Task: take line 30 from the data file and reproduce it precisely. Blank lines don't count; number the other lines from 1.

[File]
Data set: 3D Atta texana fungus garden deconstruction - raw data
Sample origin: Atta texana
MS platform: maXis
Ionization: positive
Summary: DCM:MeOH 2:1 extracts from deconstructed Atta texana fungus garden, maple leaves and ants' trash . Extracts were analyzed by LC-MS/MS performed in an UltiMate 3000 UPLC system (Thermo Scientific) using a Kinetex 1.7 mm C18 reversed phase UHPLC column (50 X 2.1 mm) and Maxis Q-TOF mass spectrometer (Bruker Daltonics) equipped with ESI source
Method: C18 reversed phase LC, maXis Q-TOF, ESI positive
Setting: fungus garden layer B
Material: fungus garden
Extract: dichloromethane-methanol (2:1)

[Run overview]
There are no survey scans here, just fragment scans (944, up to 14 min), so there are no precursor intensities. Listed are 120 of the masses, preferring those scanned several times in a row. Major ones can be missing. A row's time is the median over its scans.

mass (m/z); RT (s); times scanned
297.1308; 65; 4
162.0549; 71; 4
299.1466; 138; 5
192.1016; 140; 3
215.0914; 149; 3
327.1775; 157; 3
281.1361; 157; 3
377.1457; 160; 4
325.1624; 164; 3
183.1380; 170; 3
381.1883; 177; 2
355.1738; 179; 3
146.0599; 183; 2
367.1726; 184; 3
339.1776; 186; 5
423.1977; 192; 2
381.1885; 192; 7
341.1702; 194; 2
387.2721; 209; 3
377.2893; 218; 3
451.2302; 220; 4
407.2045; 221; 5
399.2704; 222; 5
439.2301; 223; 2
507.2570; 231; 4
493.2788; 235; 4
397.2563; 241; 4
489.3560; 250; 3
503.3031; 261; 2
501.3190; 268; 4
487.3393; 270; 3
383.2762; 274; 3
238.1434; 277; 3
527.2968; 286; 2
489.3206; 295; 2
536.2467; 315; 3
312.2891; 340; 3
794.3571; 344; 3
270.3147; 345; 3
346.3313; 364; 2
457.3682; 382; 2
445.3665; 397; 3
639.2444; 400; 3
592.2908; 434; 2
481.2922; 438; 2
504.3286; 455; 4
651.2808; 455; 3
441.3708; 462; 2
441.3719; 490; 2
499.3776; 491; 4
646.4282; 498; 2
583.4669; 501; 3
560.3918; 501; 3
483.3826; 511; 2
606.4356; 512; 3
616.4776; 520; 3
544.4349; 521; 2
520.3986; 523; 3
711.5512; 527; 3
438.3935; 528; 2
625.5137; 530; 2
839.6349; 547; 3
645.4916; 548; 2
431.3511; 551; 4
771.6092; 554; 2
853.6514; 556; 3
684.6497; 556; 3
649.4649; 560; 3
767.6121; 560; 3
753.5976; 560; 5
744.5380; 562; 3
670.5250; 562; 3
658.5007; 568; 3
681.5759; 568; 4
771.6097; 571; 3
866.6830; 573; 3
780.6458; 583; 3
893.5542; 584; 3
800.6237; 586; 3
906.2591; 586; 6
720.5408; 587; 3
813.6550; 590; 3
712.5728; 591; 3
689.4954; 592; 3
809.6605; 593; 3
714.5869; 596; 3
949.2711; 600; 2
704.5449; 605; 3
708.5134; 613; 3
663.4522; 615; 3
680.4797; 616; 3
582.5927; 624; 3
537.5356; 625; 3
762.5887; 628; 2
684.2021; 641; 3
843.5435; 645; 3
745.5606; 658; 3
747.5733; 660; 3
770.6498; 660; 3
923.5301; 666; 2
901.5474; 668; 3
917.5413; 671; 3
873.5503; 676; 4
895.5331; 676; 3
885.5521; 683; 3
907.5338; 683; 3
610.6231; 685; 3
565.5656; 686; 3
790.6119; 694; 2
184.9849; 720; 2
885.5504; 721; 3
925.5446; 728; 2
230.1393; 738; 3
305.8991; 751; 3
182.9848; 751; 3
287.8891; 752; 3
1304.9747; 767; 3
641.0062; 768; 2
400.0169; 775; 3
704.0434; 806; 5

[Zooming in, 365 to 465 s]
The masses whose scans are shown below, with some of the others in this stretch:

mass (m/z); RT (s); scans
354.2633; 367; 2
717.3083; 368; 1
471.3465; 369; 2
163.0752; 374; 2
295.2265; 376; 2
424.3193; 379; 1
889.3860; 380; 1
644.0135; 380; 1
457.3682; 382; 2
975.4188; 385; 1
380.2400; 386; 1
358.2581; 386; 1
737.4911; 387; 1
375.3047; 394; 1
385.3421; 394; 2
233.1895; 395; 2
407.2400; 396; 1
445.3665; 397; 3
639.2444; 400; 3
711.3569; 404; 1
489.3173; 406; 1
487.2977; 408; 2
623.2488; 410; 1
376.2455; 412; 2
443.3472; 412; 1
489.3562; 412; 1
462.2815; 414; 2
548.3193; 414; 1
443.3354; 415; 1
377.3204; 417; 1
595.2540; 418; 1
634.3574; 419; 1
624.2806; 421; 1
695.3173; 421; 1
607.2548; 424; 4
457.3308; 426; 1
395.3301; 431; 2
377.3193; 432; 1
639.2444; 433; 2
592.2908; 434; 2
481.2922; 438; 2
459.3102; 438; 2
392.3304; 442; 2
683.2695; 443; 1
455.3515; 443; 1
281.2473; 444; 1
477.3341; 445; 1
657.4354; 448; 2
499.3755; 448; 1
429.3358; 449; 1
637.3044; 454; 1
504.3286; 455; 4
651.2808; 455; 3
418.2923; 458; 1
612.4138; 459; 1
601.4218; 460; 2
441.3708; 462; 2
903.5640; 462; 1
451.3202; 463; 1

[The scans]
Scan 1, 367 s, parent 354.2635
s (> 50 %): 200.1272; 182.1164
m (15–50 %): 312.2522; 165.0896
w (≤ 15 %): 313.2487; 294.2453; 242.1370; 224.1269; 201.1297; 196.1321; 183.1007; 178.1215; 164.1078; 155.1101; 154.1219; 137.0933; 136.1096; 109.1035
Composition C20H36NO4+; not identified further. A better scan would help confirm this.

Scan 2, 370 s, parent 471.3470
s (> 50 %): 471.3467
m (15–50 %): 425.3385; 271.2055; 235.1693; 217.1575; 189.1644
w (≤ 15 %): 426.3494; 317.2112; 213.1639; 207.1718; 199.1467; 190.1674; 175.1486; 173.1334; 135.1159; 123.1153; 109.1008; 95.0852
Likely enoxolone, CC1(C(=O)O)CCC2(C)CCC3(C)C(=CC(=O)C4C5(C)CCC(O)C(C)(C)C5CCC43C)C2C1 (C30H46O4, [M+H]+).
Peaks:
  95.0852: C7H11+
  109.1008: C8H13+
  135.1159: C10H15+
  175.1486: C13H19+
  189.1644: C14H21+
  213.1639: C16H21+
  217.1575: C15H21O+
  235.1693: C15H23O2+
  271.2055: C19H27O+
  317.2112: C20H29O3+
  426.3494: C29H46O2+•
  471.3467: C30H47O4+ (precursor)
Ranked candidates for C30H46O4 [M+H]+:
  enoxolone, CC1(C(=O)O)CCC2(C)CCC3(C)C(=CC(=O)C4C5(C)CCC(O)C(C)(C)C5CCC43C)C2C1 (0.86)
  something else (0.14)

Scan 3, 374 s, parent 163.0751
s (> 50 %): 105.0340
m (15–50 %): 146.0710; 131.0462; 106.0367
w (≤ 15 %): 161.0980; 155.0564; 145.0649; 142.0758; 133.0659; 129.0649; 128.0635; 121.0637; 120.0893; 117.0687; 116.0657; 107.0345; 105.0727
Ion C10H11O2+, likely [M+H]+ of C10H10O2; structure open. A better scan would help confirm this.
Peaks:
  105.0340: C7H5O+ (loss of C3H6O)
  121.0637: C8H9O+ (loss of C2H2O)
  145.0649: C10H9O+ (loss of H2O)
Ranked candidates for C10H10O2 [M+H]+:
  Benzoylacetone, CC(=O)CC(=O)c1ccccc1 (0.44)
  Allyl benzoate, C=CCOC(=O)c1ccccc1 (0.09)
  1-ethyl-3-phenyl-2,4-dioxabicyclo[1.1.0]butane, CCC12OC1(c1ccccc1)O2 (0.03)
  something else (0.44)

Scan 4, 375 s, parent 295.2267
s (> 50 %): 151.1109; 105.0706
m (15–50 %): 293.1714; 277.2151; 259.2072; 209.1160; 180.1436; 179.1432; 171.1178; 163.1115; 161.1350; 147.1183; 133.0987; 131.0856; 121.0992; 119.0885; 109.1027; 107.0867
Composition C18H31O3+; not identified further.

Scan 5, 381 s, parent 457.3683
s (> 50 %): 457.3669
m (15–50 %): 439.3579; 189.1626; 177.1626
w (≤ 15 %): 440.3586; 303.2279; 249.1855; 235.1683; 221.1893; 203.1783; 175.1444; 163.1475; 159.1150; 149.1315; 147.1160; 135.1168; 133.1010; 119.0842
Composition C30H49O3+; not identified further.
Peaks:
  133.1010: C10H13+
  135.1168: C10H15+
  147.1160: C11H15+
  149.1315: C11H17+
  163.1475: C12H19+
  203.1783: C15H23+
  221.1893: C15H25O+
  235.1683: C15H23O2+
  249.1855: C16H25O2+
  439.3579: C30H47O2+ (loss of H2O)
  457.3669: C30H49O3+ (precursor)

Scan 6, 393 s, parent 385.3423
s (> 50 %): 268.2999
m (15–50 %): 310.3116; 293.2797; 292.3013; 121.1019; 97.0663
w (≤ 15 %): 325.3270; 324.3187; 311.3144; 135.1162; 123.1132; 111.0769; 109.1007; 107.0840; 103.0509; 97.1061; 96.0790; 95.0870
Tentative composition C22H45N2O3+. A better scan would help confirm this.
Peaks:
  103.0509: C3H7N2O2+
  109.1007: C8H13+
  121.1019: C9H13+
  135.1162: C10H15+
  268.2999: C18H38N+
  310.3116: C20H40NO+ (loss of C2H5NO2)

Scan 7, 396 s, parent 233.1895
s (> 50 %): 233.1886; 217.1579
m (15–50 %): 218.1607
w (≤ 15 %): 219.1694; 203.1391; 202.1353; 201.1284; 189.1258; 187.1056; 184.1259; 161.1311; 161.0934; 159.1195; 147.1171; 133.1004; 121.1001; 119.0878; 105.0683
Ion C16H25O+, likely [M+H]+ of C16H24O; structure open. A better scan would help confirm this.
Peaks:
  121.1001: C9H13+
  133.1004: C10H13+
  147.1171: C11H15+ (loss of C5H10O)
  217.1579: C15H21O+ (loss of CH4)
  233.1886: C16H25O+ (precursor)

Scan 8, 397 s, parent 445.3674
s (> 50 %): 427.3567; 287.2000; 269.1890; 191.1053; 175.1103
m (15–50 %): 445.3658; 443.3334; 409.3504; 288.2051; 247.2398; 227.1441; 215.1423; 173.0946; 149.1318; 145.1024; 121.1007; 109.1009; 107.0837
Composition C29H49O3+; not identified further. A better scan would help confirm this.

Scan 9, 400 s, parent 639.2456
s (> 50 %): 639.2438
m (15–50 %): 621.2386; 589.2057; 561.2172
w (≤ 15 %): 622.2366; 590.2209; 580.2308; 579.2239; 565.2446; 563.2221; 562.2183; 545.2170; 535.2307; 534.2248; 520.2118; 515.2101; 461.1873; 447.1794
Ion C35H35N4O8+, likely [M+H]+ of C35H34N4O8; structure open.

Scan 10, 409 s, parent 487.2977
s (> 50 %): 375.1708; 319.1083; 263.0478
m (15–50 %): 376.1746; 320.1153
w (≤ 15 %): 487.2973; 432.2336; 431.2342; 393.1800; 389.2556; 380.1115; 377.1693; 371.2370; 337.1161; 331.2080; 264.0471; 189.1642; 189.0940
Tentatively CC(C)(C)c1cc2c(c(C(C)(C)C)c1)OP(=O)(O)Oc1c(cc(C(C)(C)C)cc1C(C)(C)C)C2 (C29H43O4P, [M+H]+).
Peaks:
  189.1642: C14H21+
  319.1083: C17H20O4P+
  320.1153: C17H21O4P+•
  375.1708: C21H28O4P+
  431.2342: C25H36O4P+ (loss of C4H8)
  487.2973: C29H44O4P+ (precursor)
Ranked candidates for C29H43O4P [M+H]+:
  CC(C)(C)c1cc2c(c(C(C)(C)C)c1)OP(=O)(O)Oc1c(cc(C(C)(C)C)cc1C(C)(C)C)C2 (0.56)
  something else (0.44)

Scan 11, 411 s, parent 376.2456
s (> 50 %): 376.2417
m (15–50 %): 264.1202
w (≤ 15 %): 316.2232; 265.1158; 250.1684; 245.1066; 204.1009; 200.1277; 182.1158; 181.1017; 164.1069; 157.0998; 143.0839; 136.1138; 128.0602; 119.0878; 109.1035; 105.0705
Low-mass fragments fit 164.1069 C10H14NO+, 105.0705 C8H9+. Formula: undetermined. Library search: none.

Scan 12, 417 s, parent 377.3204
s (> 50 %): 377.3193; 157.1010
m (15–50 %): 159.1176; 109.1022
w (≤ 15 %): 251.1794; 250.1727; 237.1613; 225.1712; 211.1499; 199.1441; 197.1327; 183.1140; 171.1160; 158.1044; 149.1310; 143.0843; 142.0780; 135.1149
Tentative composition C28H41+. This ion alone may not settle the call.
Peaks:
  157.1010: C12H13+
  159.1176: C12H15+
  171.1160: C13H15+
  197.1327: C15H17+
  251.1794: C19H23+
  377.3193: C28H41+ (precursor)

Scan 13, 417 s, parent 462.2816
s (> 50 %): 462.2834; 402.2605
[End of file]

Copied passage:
341.1702; 194; 2